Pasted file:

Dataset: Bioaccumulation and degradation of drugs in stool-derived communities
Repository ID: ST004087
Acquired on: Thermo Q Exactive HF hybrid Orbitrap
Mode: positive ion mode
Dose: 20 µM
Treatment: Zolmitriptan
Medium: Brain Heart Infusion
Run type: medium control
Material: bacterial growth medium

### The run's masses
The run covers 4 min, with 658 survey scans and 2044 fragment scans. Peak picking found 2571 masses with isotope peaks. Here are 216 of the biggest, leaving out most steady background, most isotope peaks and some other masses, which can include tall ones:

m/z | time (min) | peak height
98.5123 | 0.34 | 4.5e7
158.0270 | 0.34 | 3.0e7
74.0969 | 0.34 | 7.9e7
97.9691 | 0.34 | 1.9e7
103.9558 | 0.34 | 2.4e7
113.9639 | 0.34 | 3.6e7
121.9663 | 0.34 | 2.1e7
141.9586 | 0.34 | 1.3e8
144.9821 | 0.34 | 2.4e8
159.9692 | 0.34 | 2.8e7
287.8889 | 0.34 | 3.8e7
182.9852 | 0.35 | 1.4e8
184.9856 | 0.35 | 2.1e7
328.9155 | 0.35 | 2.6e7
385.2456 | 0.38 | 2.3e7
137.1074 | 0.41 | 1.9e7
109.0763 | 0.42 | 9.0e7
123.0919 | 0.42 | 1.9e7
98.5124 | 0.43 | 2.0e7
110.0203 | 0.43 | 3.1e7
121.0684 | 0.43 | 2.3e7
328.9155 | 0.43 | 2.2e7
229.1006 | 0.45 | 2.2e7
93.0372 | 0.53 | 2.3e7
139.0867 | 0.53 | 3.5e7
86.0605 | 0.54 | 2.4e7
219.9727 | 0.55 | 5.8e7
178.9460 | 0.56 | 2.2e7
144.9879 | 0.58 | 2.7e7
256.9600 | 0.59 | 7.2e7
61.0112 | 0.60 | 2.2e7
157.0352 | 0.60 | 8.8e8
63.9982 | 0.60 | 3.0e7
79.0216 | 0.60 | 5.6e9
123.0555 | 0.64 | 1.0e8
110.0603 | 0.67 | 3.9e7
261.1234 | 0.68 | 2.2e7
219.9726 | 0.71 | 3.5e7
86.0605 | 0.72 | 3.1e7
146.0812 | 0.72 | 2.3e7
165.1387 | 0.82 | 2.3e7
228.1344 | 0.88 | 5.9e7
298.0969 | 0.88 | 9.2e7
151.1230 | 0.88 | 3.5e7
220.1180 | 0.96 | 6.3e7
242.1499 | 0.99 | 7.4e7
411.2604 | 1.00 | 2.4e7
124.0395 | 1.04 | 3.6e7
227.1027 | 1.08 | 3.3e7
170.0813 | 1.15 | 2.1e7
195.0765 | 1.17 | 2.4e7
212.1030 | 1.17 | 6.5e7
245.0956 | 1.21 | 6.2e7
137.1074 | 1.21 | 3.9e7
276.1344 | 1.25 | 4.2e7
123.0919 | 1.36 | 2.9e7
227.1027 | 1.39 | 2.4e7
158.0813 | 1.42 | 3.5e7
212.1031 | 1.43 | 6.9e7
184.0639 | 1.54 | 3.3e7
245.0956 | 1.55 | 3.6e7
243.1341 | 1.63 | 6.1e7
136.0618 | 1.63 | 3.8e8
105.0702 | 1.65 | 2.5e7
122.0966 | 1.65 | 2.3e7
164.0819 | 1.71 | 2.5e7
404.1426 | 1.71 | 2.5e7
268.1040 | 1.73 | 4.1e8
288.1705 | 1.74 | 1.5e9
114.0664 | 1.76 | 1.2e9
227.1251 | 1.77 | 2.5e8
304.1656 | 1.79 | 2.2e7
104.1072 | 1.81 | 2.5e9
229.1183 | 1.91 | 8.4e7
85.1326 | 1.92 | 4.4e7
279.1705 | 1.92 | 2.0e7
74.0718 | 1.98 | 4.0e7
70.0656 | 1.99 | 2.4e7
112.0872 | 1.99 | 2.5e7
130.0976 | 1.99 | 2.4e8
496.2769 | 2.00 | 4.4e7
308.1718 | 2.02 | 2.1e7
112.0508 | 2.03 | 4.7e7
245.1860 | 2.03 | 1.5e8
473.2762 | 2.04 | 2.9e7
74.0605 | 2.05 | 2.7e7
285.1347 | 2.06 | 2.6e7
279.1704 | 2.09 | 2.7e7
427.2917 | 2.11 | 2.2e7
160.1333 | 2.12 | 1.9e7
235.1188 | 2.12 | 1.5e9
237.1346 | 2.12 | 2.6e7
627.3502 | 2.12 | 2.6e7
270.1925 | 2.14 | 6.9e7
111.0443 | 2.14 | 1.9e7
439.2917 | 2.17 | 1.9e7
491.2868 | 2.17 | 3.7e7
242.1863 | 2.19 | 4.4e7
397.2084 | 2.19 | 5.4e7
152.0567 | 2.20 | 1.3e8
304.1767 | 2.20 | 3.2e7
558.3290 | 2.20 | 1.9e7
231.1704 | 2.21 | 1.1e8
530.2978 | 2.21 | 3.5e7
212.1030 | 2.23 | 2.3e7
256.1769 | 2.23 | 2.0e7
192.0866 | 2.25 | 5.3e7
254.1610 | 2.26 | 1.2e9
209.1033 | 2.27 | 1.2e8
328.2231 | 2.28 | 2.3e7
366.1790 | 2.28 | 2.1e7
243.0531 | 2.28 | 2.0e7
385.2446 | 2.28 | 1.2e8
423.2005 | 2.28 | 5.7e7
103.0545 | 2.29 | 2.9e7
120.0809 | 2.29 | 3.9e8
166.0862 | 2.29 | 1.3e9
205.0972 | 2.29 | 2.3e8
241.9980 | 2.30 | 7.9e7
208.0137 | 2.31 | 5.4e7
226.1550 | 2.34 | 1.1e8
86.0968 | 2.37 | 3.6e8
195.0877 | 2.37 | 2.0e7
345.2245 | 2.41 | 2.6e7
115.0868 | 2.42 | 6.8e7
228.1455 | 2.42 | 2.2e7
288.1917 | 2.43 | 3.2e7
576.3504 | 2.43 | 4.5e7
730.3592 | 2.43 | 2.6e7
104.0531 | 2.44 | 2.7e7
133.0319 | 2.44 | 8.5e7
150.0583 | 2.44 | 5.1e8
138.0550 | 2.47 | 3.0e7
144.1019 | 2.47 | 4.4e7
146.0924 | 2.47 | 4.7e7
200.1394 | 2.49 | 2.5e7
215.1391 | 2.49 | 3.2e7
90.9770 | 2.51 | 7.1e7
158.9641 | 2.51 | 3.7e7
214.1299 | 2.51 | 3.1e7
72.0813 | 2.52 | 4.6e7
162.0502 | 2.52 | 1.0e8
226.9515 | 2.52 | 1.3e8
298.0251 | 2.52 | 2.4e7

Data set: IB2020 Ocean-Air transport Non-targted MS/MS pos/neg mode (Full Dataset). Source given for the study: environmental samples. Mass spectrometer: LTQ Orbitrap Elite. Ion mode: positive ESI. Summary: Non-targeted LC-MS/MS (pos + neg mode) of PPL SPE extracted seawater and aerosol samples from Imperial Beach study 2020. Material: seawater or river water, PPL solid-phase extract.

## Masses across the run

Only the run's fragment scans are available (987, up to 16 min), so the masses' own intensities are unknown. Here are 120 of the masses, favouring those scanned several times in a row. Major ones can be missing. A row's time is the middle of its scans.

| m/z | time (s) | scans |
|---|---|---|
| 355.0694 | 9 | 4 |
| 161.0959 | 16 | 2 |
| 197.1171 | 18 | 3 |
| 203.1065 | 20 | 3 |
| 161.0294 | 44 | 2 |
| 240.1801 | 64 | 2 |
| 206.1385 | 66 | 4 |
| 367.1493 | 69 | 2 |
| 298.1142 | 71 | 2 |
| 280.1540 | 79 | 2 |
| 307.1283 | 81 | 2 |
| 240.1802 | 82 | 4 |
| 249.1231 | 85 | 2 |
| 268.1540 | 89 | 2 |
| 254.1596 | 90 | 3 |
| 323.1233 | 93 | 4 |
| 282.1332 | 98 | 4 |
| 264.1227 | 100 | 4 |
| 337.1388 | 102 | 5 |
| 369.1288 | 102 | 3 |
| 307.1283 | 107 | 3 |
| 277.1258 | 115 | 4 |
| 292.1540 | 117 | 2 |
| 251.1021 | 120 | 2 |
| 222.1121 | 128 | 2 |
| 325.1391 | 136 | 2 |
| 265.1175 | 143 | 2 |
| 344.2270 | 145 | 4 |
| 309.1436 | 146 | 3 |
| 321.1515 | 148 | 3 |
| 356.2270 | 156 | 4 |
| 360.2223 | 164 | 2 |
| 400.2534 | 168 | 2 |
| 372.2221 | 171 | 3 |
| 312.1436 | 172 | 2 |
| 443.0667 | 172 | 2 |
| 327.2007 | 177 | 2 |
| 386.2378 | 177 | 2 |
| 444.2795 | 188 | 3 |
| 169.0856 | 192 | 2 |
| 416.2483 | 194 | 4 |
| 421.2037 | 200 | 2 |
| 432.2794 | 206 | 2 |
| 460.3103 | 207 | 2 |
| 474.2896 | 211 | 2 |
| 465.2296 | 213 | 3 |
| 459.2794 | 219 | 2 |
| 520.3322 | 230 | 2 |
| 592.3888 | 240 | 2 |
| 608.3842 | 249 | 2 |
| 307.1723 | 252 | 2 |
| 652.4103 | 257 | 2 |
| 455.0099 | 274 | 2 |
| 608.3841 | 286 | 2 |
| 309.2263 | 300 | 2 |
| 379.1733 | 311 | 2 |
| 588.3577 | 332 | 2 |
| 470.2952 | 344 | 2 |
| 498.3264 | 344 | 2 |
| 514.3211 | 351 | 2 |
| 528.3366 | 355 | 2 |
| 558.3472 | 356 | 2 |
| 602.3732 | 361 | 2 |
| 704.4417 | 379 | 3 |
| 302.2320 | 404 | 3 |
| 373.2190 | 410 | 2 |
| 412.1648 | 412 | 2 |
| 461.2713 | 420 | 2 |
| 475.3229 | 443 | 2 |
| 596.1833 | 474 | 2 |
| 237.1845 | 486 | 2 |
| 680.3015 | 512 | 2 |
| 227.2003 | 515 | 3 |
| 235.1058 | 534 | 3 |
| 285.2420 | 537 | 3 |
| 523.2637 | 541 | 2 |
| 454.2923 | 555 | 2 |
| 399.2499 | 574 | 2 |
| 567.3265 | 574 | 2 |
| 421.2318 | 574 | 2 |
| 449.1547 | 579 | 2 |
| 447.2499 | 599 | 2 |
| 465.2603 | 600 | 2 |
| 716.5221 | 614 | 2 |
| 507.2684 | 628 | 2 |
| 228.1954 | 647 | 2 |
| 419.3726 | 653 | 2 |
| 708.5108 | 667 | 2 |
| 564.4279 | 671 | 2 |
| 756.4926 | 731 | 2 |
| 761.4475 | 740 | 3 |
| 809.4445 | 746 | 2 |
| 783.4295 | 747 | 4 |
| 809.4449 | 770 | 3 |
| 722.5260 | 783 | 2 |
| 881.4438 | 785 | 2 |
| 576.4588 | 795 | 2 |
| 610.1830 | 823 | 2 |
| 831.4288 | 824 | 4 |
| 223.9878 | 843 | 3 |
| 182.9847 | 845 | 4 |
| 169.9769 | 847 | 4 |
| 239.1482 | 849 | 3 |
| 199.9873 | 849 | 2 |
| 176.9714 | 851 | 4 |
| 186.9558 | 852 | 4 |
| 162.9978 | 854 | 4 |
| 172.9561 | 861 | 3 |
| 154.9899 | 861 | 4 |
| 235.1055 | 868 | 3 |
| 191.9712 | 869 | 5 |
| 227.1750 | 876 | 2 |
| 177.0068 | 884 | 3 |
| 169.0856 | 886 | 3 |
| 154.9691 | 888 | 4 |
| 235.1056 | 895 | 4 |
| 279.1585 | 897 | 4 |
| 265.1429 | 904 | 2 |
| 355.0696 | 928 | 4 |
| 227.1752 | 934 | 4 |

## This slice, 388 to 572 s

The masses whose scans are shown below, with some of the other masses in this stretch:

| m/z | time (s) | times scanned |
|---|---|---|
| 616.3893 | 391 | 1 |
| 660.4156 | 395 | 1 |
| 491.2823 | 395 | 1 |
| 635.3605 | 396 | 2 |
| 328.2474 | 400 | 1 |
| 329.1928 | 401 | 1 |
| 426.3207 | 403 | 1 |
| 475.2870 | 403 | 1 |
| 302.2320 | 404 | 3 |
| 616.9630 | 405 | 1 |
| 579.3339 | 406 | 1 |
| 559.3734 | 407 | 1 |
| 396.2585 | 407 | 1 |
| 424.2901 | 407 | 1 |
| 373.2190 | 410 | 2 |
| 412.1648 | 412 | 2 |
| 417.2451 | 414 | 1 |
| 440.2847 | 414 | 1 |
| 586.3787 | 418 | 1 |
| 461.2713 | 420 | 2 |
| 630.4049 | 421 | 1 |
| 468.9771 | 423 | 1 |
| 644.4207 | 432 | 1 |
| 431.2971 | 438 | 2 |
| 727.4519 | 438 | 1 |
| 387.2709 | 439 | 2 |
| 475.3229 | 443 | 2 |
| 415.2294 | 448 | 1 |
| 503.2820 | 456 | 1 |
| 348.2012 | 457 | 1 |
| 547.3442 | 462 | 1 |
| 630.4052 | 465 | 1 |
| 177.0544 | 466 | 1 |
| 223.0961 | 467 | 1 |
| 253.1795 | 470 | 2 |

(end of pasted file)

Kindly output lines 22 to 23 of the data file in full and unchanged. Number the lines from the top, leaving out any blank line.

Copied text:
159.9692 | 0.34 | 2.8e7
287.8889 | 0.34 | 3.8e7